Climate Programmes Developing at a Pace
I have recently returned from a fantastic trip to Kenya to oversee activities on our climate change program. With three climate change projects running in Kenya, and with plans of scaling up this work to other tea growing countries, I was excited to see how things were progressing.
A key to success in our existing programmes is the support and backing we have gained from the Kenyan Tea Development Agency (KTDA). KTDA are very keen to support their 500,000 smallholder tea farmers because they see climate change as a critical issue to tea sustainability.
As part of this support KTDA have agreed to integrate climate change training into the Farmer Field School (FFS) curriculum at the factories where we’re working. This means the project now has the potential to reach far more smallholders than originally planned. Further, through KTDA support, Extension Officers at each factory have ownership over the project and are rolling out climate change adaptation training to both the smallholders within their catchment and community leaders.
My trip was organized to coincide with an Extension Officers training event for 5 factories east of the Rift. The training covered topics such as sustainable agriculture, organic farming, shade trees, frost and drought resistant tea clones, drip irrigation, highly productive kitchen gardens, new pests and diseases management, energy saving stoves and composting. The training, which was really well received, gives Extension Officers the confidence to deliver practical training to farmers within their catchments. A key outcome of the training is for each factory to develop a climate change adaptation strategy, which ETP will then help them to implement.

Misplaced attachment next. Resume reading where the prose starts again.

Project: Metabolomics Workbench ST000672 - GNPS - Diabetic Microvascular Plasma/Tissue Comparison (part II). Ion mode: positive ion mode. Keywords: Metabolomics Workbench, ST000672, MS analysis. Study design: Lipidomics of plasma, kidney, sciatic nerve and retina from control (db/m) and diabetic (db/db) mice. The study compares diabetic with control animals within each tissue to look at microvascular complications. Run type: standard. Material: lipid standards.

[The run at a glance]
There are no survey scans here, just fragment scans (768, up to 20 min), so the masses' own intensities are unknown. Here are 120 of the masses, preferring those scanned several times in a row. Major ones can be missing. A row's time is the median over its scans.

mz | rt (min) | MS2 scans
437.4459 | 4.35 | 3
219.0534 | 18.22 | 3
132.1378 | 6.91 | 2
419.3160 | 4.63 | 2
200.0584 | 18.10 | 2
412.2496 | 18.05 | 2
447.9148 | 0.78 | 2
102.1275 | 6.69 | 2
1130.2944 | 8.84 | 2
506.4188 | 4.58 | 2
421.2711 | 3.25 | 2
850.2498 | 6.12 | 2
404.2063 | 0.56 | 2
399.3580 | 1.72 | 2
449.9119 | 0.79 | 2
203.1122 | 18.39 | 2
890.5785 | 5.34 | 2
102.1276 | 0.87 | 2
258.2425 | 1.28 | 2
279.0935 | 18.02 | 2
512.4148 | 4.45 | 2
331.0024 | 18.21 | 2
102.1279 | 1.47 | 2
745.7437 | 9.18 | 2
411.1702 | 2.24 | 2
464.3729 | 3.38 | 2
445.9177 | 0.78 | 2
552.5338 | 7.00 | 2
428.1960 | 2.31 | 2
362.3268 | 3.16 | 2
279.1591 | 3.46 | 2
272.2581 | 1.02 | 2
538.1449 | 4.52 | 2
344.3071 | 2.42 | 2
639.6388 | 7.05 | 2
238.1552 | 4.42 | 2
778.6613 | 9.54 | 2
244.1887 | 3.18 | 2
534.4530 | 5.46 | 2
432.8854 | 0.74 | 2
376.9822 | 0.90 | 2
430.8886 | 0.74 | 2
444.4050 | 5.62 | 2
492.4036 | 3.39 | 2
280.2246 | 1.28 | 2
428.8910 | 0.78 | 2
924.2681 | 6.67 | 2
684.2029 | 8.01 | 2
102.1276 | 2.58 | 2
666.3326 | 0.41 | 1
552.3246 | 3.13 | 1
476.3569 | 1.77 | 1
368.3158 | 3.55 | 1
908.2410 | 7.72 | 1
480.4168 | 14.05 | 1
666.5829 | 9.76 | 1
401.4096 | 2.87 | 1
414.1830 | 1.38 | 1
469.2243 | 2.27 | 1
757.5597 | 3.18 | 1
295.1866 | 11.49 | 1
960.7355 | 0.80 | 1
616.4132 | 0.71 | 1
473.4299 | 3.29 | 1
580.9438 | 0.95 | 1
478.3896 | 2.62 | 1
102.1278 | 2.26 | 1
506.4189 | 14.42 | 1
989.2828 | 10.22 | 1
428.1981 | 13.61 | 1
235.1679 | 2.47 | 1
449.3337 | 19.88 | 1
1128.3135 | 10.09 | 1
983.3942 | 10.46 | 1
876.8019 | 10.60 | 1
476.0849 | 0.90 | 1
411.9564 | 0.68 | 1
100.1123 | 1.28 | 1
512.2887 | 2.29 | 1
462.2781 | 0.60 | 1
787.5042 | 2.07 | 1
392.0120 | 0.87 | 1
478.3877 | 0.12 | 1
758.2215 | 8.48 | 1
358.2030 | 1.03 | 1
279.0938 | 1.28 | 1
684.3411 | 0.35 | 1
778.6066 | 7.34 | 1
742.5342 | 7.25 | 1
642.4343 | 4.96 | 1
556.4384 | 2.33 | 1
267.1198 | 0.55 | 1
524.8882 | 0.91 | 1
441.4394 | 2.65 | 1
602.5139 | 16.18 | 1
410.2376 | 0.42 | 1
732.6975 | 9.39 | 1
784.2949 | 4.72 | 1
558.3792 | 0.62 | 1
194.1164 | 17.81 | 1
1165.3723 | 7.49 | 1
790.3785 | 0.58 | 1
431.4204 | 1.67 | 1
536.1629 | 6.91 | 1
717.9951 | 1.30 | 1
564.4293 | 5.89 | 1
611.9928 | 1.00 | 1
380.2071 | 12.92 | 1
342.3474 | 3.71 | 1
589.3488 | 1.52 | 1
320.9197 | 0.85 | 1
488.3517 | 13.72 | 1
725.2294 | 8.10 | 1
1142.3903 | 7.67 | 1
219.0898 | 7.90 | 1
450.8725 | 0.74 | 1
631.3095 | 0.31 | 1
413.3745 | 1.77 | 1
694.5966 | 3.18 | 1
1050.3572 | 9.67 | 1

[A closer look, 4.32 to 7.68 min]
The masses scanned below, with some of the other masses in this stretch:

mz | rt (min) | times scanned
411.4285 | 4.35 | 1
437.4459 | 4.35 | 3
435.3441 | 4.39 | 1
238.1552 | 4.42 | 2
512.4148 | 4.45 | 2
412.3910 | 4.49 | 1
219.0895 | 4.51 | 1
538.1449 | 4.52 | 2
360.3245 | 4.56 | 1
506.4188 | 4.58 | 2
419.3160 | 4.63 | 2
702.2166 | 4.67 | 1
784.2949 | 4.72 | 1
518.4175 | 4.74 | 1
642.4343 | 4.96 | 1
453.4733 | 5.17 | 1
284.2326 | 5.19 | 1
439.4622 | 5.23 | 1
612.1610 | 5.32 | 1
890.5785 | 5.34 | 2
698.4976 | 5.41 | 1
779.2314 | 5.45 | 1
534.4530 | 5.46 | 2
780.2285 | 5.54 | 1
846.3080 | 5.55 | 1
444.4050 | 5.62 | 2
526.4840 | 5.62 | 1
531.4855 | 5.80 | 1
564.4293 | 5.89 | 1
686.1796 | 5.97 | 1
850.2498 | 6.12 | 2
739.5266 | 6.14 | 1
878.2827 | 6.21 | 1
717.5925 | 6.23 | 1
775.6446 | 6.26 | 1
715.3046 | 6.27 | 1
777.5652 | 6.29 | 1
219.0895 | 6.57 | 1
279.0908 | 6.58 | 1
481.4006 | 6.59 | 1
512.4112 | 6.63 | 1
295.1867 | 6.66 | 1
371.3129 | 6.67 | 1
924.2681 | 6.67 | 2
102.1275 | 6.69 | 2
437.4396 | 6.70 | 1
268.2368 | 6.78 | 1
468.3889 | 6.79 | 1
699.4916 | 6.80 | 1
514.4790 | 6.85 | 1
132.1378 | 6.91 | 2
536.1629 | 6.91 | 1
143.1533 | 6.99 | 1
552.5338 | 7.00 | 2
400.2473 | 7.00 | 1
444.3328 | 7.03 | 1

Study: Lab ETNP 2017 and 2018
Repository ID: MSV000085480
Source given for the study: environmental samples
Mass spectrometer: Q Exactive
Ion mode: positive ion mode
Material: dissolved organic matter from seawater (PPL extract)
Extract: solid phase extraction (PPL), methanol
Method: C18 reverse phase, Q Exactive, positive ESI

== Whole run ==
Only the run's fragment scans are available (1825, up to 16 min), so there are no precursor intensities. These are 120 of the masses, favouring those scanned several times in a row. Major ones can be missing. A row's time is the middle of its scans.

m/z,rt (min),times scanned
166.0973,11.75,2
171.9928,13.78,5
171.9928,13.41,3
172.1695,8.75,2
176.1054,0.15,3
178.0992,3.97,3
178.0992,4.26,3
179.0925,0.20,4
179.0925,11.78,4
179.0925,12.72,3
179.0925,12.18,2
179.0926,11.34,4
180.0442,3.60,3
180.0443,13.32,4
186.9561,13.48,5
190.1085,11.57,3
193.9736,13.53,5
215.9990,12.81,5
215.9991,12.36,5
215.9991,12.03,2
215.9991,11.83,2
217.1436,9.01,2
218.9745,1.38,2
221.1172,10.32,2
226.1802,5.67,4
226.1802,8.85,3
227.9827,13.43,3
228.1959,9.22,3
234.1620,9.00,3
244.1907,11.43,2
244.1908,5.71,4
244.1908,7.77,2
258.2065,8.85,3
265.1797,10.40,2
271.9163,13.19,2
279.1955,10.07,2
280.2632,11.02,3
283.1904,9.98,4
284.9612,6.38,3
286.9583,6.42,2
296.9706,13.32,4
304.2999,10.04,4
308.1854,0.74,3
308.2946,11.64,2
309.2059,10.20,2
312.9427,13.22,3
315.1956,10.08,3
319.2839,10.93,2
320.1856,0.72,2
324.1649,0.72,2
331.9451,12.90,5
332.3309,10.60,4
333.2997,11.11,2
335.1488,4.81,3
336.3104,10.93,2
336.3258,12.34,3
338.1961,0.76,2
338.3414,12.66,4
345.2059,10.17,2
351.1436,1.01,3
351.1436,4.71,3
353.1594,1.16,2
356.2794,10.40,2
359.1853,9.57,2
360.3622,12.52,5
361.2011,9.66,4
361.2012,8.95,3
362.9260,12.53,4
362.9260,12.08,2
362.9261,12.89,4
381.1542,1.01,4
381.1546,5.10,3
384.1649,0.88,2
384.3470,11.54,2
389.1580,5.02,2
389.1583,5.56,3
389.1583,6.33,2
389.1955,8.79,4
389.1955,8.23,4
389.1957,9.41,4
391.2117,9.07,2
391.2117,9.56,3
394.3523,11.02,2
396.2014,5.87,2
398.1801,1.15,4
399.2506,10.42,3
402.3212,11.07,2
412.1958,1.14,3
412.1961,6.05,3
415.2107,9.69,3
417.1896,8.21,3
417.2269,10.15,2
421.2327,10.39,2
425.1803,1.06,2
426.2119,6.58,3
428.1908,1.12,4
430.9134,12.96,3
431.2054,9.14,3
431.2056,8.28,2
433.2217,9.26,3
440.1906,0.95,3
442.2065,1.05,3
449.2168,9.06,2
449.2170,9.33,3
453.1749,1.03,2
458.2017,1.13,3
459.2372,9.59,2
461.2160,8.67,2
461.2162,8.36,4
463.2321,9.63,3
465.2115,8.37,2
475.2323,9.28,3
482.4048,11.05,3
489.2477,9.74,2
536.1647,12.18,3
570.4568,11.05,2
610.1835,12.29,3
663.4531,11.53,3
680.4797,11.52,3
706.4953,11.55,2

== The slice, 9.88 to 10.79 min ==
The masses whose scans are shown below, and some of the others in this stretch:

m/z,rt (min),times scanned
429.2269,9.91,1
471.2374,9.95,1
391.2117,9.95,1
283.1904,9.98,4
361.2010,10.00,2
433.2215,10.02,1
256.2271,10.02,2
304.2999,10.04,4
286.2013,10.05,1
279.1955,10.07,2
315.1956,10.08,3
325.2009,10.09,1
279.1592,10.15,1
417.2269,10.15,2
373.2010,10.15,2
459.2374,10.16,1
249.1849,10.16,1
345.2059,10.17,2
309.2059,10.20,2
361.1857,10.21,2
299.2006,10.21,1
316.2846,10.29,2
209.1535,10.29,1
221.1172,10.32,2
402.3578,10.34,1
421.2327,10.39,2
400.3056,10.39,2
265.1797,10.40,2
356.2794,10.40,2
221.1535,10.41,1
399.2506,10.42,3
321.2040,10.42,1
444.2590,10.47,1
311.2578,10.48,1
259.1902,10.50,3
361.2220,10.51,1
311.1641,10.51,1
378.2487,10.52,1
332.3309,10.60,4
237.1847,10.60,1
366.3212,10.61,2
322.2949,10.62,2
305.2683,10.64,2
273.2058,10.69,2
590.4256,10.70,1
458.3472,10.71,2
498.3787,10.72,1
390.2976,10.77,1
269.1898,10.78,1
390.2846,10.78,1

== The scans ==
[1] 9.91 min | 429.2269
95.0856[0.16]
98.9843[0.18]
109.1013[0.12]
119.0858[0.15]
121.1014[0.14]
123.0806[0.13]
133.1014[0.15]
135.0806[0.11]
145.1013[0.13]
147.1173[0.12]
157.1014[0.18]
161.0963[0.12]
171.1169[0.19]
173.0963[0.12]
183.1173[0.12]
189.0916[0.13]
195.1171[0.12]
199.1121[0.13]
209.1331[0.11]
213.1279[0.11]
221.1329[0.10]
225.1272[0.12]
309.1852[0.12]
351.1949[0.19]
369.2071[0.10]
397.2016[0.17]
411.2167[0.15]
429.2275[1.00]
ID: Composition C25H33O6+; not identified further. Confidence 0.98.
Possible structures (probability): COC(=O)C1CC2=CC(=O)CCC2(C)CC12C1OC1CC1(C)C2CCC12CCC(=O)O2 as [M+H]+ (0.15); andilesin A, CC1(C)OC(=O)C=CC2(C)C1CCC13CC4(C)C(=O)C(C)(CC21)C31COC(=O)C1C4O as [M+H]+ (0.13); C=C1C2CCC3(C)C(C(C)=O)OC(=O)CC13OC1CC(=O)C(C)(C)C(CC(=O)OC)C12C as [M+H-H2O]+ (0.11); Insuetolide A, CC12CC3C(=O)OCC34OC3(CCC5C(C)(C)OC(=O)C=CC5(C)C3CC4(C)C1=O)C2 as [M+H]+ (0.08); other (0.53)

The climate change program aims to work with partners and I had some great meetings whilst in Kenya. One was with the Kenyan Institute of Organic Farming (KIOF) who provide low cost training on high productivity, low cost organic kitchen gardens. KIOF will run their programme with farmers in KTDA Farmer Field School’s, and the project will fund the training of lead farmers.
I also met with GIZ who are delivering two projects that will work well with our climate change program. In particular an energy saving stove project will be promoted and offered to farmers within the projects’ catchment. This will be supported by a low cost insurance scheme aimed at smallholders.
All in all I feel that the trip was a great success and I am very excited to see what the project will deliver in the coming months.